On this day, Smeaton, Norris, Weston, and Brereton were escorted by barge from the Tower to Westminster, and there they were publicly charged with "violating the Queen, each by himself at separate times, and that they had conspired the King's death with her." (3) Once the indictments were read, the men were asked if they would plead guilty or not guilty. Mark Smeaton was the only one who pleaded guilty - admitting that he had known the Queen carnally three times. On one hand, this could make us scratch our heads and wonder why Smeaton would confess something so exact if it weren't true, but we must remember that he had already been tortured into a confession a few weeks ago, and was most likely only sticking to the story he had originally told. To take back his confession now may have only added more torture later on. In any case, Mark Smeaton's name was erased from the list of prisoners going to their trials. Since he had confessed, there was no need for him to have an official trial.
The other three men pleaded not guilty, but it did not matter in this case. Despite the witnesses brought into court to testify for the men, all four of them were convicted of their crimes and sentenced to die a traitor's death - to be hanged, drawn and quartered. Of course, this meant that they would be hanged until nearly dead, cut down to have their genitals cut off and burnt before them, their heads cut off and their bodies quartered. (This was not a pretty way to go...)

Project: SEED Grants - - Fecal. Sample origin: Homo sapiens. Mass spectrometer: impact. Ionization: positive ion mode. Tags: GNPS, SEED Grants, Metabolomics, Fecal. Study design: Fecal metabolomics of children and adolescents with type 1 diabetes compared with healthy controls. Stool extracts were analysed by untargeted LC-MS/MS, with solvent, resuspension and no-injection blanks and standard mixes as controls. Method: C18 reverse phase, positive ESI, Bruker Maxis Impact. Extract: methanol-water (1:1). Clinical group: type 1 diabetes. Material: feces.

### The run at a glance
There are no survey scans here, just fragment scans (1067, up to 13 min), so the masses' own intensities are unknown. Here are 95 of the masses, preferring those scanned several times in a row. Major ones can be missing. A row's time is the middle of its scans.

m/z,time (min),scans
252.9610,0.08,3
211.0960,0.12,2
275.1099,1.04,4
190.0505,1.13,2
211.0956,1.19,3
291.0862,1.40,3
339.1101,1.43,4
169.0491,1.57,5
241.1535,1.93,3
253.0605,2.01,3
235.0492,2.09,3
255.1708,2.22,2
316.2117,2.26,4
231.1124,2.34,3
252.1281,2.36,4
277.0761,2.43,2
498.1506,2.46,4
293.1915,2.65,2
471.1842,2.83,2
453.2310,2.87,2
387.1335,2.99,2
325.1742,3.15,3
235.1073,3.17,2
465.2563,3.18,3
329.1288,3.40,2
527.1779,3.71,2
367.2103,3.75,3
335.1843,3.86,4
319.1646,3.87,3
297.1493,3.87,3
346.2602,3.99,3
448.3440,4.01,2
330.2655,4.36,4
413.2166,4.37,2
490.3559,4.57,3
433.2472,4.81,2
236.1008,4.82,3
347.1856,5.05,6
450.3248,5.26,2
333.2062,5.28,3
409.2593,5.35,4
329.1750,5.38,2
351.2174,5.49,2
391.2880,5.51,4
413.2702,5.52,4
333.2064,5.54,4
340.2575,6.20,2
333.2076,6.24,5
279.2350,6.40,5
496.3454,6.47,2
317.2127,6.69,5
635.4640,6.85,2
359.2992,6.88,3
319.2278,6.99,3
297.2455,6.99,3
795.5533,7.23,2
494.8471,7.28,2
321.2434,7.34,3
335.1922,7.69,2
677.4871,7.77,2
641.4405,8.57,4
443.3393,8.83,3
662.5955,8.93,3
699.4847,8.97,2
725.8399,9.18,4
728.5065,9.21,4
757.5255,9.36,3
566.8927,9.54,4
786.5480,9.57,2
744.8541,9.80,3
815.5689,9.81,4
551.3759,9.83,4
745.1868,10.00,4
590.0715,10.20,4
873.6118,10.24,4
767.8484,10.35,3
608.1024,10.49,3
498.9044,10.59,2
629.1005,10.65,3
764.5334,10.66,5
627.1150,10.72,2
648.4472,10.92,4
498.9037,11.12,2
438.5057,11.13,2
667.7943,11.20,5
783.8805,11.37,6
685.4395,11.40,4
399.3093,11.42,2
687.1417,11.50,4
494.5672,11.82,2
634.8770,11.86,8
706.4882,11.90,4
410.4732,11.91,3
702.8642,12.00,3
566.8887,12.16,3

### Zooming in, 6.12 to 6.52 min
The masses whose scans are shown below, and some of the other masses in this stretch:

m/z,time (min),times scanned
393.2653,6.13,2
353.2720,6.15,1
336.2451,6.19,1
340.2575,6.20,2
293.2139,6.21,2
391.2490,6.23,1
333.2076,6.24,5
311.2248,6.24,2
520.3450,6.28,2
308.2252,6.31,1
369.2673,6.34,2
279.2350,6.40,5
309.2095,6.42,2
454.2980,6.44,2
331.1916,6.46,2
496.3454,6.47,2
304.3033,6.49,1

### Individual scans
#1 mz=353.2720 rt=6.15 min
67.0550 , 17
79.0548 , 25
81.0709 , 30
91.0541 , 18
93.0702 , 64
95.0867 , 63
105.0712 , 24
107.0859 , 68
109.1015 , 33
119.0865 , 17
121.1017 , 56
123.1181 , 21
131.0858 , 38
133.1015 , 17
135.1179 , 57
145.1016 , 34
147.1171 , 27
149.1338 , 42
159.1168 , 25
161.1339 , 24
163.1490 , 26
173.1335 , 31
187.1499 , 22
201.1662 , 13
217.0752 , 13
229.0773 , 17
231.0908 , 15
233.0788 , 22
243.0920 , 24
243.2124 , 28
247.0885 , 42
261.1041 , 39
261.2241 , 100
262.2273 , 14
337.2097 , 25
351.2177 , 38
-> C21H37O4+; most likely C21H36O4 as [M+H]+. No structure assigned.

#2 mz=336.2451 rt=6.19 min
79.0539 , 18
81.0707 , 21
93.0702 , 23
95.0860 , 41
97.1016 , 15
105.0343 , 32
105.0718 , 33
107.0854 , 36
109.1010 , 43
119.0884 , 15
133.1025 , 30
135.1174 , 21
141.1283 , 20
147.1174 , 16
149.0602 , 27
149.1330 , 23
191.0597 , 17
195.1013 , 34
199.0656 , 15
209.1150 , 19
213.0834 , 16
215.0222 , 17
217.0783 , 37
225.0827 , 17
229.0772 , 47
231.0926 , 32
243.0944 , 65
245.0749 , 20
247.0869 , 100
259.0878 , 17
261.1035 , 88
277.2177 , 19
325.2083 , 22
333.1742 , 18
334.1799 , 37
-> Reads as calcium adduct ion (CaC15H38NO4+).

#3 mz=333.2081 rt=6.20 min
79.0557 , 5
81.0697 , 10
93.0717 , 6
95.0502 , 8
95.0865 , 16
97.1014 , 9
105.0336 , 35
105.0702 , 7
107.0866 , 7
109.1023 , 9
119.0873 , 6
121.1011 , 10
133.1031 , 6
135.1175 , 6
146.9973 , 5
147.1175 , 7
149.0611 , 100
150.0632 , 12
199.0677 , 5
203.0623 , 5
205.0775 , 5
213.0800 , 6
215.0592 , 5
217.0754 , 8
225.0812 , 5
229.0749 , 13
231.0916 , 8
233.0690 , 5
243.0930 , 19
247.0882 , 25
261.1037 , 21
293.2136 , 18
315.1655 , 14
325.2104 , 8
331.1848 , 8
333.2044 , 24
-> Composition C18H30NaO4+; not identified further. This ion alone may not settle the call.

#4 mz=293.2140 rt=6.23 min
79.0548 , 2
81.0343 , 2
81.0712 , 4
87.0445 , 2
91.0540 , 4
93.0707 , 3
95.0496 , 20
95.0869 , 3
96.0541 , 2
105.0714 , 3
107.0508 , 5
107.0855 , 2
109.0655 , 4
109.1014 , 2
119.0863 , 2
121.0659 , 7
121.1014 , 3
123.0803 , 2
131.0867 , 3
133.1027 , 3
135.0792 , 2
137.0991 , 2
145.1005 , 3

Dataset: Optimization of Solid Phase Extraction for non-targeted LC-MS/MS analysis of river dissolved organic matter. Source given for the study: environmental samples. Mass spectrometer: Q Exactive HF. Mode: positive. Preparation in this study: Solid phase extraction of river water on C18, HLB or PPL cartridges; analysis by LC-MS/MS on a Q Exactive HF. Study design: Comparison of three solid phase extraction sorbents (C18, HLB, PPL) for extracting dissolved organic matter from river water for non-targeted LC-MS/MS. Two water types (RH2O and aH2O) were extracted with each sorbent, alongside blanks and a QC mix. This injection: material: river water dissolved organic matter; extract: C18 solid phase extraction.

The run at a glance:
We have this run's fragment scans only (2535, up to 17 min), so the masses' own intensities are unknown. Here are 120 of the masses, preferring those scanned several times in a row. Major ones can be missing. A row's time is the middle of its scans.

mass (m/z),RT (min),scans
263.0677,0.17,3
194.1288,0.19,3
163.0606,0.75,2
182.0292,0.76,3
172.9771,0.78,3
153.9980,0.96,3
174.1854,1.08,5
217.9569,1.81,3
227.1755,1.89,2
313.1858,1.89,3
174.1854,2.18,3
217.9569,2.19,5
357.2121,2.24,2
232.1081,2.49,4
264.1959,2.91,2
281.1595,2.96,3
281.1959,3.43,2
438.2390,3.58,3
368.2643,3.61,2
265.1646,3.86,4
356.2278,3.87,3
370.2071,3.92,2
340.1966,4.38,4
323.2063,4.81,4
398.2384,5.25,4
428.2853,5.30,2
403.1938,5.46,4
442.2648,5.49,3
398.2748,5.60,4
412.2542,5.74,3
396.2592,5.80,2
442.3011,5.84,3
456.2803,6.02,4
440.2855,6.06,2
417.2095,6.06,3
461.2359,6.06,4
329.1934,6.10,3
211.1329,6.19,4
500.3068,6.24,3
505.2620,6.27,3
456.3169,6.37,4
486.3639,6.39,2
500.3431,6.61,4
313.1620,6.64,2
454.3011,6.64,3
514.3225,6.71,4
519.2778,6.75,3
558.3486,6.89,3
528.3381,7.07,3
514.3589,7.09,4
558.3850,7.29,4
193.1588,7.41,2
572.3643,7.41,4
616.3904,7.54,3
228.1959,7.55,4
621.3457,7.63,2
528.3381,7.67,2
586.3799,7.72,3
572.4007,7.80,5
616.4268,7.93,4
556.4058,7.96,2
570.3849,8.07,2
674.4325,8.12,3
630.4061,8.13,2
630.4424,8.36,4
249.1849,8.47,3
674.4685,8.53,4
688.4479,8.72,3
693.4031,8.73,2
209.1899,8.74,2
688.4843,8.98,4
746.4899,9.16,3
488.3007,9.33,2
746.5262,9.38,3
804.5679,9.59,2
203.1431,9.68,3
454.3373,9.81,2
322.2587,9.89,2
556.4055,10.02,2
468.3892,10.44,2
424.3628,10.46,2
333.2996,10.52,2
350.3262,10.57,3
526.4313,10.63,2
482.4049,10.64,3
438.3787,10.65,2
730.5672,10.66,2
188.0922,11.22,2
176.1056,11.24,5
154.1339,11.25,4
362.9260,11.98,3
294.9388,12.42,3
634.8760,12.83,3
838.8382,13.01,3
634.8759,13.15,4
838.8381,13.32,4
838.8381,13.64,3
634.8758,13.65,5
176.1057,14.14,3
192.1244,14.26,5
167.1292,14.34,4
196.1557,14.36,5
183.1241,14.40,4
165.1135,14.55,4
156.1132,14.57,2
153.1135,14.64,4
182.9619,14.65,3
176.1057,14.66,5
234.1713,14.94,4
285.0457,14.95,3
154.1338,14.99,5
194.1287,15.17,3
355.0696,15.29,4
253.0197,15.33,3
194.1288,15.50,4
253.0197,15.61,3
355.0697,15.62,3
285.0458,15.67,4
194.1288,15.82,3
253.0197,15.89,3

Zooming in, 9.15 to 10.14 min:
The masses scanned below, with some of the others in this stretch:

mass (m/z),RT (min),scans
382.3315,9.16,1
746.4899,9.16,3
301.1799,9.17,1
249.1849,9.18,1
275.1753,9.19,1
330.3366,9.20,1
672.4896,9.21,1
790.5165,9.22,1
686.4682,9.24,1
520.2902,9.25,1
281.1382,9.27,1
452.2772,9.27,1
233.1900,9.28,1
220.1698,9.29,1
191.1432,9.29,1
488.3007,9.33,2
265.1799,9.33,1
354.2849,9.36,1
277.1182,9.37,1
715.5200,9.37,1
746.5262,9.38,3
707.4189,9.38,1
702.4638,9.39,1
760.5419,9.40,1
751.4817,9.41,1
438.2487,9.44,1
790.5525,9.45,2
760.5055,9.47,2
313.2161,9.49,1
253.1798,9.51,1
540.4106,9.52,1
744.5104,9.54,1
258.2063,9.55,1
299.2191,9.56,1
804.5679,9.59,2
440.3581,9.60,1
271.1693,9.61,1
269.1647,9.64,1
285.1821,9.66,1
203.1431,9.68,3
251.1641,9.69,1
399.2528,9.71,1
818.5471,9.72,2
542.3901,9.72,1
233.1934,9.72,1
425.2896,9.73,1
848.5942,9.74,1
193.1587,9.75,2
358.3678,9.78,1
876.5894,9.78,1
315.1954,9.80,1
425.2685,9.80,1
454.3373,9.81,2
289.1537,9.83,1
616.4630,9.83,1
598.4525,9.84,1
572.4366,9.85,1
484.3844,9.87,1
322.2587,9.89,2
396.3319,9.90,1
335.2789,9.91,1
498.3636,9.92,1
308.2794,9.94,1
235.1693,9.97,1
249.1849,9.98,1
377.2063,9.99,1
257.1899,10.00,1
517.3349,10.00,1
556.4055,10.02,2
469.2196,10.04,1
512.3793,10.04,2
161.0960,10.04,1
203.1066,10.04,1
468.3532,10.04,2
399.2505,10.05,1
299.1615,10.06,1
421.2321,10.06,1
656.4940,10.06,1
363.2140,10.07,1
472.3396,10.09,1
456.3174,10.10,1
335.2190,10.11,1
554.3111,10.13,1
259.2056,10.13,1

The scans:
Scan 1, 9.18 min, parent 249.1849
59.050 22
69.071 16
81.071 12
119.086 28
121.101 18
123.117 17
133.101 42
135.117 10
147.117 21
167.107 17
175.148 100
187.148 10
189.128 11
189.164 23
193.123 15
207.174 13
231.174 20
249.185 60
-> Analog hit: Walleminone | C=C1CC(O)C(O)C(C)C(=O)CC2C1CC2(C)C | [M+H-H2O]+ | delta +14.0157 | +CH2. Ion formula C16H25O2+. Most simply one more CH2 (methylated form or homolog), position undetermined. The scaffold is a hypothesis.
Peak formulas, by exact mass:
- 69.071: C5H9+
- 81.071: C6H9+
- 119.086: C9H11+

After the trials, an official report came from Lord Lisle:
"This day Mr. Norris, Weston, Brereton, and Mark hath been arraigned and are judged to be drawn, hanged, and quartered. I pray God have mercy on them. They shall die tomorrow, or Monday at the furthest. Anne the Queen and her brother shall be arraigned in the Tower; some think tomorrow, but on Monday at the furthest. And some doth verily think they shall there even so suffer within the Tower, undelayedly, for divers considerations which are not yet known." (4)
Once this news traveled to court, people were filled with shock and pity for the men - especially Weston, who had been especially liked at court. His family tried furiously to save him from the Tower - petitioning the King and sending letters, but to no avail. At this time, it is safe to assume that ordinary people could only speculate when these men would be executed, but we know it would happen in only five days.
- "The Lady in the Tower" by Alison Weir - (1) pg. 208, (2) pg. 207, (3) pg.